Some speculations of mine: (but I’m not a physician yet, so this isn’t medical advice – not that I would give medical advice on a blog anyways)

1. It’s trendy to be skeptical. You’re even more trendy if you can find some clever way of picking apart someone else’s published claim.

Skepticism is an important part of science. However, a lot of people don’t know what it means to be skeptical and analytical in a meaningful way. Everyone wants to be Gregory House, but few bloggers (at least, that I know of) can consistently make a sound argument. Most go for sensationalism, catharsis through complaint, and self-indulgence. Many people complain about the popular media, but many bloggers are just as bad, if not worse.

2. Simply stating that diabetes is a risk factor for cardiovascular disease is not a meaningful criticism for Nissen’s study.

Cardiovascular disease (CVD) is a primary outcome for diabetics: diabetics have the same risk of having a myocardial infarction (ischemic heart attack) as someone who has previously already had a heart attack (high risk!). Notably, the controls in Nissen’s analysis were also diabetics. Since Nissen’s analysis suggests a greater CVD/MI risk for patients taking Avandia than patients “receiving any drug regimen other than rosiglitazone”, the study is only comparing diabetics. Again, some people simply don’t do their reading.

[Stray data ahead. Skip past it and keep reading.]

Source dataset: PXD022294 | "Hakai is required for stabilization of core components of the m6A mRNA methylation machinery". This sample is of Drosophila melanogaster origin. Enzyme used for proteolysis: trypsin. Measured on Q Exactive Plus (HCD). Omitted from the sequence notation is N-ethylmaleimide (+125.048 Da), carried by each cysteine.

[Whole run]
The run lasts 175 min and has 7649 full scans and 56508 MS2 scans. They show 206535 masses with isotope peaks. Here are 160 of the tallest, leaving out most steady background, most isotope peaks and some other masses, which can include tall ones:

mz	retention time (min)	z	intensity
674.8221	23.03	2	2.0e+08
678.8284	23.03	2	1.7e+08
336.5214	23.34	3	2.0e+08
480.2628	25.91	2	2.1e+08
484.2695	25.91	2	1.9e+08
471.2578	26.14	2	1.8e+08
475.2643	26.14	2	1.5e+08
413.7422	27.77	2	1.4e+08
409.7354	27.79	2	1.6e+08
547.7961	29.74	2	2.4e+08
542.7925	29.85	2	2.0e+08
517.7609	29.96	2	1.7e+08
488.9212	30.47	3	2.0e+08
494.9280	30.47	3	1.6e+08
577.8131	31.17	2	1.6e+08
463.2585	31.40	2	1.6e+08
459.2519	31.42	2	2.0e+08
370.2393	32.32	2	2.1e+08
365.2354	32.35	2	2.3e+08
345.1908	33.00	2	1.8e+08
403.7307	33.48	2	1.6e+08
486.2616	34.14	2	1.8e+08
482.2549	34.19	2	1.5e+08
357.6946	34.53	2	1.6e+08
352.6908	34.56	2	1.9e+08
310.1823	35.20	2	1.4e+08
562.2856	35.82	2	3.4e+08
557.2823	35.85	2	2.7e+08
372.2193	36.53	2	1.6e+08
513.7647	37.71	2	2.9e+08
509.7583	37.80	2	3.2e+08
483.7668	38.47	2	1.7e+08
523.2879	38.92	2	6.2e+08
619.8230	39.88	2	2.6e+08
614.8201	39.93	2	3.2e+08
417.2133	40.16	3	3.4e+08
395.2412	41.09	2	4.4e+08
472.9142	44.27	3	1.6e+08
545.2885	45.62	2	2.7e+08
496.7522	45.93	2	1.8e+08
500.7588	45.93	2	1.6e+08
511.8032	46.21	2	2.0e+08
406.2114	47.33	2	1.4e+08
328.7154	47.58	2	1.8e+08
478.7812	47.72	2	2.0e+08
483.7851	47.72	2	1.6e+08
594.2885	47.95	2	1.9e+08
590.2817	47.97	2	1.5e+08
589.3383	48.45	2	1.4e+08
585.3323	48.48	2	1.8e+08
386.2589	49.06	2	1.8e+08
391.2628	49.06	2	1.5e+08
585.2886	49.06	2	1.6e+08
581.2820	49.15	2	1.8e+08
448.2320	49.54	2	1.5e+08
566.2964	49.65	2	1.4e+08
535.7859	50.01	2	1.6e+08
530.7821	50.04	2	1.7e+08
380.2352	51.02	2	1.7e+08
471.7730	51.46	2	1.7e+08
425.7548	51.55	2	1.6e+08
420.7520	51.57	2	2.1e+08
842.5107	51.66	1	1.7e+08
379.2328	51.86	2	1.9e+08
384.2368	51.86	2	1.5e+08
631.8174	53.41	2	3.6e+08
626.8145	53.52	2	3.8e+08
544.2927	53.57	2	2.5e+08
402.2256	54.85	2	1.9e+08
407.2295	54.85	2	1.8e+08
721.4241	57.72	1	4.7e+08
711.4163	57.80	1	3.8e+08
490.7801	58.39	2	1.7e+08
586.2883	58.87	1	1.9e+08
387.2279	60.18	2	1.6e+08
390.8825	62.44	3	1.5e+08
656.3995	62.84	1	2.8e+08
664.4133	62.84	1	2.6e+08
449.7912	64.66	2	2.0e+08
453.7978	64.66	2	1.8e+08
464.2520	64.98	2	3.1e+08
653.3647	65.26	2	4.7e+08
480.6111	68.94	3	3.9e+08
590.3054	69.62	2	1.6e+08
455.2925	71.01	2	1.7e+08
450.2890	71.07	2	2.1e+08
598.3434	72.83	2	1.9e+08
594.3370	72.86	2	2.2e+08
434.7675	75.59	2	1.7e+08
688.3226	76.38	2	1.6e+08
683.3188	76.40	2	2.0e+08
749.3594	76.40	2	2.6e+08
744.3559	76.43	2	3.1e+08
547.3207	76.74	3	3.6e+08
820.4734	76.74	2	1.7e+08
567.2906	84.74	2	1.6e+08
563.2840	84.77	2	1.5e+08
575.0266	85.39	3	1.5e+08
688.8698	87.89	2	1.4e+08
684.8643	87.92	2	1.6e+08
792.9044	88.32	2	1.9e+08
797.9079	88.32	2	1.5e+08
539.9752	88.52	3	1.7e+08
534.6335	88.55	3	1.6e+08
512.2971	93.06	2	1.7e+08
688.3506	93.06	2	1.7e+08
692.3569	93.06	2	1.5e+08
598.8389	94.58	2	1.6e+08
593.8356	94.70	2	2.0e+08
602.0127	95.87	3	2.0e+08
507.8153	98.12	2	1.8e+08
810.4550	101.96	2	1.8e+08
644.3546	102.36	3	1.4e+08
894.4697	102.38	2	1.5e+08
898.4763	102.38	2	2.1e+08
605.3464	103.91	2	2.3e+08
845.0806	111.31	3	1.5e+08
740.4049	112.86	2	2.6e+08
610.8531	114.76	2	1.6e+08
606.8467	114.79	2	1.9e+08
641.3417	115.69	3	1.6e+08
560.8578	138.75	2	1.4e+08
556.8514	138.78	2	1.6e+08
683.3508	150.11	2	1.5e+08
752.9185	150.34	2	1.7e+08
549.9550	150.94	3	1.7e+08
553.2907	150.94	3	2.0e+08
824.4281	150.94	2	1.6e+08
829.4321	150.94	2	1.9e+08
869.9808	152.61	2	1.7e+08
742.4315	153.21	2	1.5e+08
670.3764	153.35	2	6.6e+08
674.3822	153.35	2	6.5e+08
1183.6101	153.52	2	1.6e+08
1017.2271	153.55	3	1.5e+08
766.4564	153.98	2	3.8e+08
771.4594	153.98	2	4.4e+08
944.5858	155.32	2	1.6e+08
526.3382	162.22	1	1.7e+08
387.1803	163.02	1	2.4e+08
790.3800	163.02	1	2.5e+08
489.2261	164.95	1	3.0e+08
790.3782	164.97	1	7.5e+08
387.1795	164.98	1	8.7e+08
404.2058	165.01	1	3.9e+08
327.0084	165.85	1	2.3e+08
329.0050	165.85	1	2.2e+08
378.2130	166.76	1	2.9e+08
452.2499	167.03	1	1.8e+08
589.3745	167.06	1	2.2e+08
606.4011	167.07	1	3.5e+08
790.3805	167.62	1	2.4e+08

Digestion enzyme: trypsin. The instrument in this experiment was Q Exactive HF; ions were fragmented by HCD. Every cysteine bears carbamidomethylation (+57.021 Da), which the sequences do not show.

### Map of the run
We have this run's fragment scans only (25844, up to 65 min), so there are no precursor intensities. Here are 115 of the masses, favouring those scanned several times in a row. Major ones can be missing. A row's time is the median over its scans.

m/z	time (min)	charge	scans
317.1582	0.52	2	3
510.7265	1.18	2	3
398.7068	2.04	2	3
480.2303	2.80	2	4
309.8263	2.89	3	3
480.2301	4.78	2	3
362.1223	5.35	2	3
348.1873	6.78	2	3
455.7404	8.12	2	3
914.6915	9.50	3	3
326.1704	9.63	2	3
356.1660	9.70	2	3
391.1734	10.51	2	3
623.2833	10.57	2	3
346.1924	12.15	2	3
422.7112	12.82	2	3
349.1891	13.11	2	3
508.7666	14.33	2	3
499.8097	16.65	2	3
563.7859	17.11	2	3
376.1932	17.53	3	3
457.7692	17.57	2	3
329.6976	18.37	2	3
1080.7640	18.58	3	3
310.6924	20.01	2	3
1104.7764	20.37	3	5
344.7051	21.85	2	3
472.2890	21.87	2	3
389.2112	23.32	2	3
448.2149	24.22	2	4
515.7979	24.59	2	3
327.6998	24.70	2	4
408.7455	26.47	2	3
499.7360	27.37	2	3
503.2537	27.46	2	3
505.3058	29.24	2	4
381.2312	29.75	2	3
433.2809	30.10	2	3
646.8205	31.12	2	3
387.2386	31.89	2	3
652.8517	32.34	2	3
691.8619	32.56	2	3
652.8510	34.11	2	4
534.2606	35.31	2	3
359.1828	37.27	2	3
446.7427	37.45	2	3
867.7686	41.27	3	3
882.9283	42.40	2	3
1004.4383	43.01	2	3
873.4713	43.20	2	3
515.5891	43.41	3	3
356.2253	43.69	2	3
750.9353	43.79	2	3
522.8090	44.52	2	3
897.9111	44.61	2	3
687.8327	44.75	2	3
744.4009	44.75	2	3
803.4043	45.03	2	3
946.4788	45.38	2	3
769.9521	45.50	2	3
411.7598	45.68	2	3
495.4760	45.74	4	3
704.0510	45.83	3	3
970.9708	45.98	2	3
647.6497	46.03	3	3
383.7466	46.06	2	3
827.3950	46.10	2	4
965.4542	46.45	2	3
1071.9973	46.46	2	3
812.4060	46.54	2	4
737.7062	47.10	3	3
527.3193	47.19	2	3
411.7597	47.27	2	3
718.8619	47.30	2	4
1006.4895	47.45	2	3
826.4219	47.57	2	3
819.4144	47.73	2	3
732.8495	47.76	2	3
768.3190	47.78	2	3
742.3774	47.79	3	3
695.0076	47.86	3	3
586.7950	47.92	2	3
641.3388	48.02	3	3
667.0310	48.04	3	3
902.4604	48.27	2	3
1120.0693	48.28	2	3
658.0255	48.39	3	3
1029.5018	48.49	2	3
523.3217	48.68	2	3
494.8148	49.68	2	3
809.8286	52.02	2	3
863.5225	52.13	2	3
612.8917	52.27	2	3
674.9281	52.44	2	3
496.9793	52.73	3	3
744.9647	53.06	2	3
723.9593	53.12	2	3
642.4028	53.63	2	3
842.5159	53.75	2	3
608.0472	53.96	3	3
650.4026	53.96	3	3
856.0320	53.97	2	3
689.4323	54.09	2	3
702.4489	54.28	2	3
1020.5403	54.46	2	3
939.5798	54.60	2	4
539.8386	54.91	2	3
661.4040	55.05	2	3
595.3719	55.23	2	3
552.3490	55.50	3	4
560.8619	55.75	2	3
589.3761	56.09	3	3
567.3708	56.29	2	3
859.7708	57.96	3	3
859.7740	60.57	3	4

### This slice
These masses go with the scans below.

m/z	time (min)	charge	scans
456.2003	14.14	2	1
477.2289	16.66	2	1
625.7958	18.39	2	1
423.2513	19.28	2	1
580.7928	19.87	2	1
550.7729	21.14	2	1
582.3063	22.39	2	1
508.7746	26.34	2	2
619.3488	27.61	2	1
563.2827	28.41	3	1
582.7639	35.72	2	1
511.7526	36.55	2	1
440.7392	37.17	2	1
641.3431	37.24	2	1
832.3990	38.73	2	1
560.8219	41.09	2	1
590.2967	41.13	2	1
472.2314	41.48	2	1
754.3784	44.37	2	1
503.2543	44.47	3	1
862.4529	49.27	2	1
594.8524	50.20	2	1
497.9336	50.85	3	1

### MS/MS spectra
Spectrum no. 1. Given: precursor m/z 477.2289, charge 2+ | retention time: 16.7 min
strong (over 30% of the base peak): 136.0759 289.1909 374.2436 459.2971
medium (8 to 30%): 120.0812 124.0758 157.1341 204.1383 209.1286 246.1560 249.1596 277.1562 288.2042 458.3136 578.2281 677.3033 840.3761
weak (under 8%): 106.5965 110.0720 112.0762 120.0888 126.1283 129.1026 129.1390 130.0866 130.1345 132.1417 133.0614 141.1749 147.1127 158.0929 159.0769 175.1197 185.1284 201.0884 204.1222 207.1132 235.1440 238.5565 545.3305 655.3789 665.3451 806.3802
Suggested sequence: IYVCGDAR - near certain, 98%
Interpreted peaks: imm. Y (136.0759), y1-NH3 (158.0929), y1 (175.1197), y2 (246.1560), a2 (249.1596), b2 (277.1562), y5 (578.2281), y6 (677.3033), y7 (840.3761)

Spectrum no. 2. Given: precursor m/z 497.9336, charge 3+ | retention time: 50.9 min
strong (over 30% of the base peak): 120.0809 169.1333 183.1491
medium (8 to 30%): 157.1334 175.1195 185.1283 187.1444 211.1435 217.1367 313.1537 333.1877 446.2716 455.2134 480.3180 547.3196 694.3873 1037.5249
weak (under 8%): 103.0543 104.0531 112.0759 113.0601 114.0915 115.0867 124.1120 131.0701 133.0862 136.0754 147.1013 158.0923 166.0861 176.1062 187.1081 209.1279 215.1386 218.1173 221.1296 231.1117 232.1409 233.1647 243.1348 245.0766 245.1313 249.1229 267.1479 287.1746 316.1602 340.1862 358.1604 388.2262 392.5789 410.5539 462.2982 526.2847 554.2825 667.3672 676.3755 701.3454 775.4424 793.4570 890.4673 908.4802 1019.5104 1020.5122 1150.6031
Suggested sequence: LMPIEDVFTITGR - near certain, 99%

3. Given that Avandia (rosiglitazone) increases LDL (low-density lipoproteins) by almost 20%, it seems that physicians should generally be careful about prescribing Avandia even without Nissen’s meta-analysis.

A 20% increase in LDL is a lot. Considering that CVD is one of the greatest risks for diabetics (more so than non-diabetics), it would seem that any diabetes drug that increases CVD risk factors would be of questionable value.

On this line of thought, I think the NEJM editorialists have the right idea:

Physicians who chose to prescribe rosiglitazone perhaps focused on the single dimension of glycemic control. The underlying assumption represents a kind of linear “physiological” argument: high levels of glycated hemoglobin increase risk, so a reduction in glycated hemoglobin will automatically translate into improved health outcomes for patients. This perspective ignores the many actions of the genes activated by PPAR-gamma agonists, only some of which are currently known. Many physicians did not require proof of health benefits as a criterion for selecting rosiglitazone as a therapy for type 2 diabetes.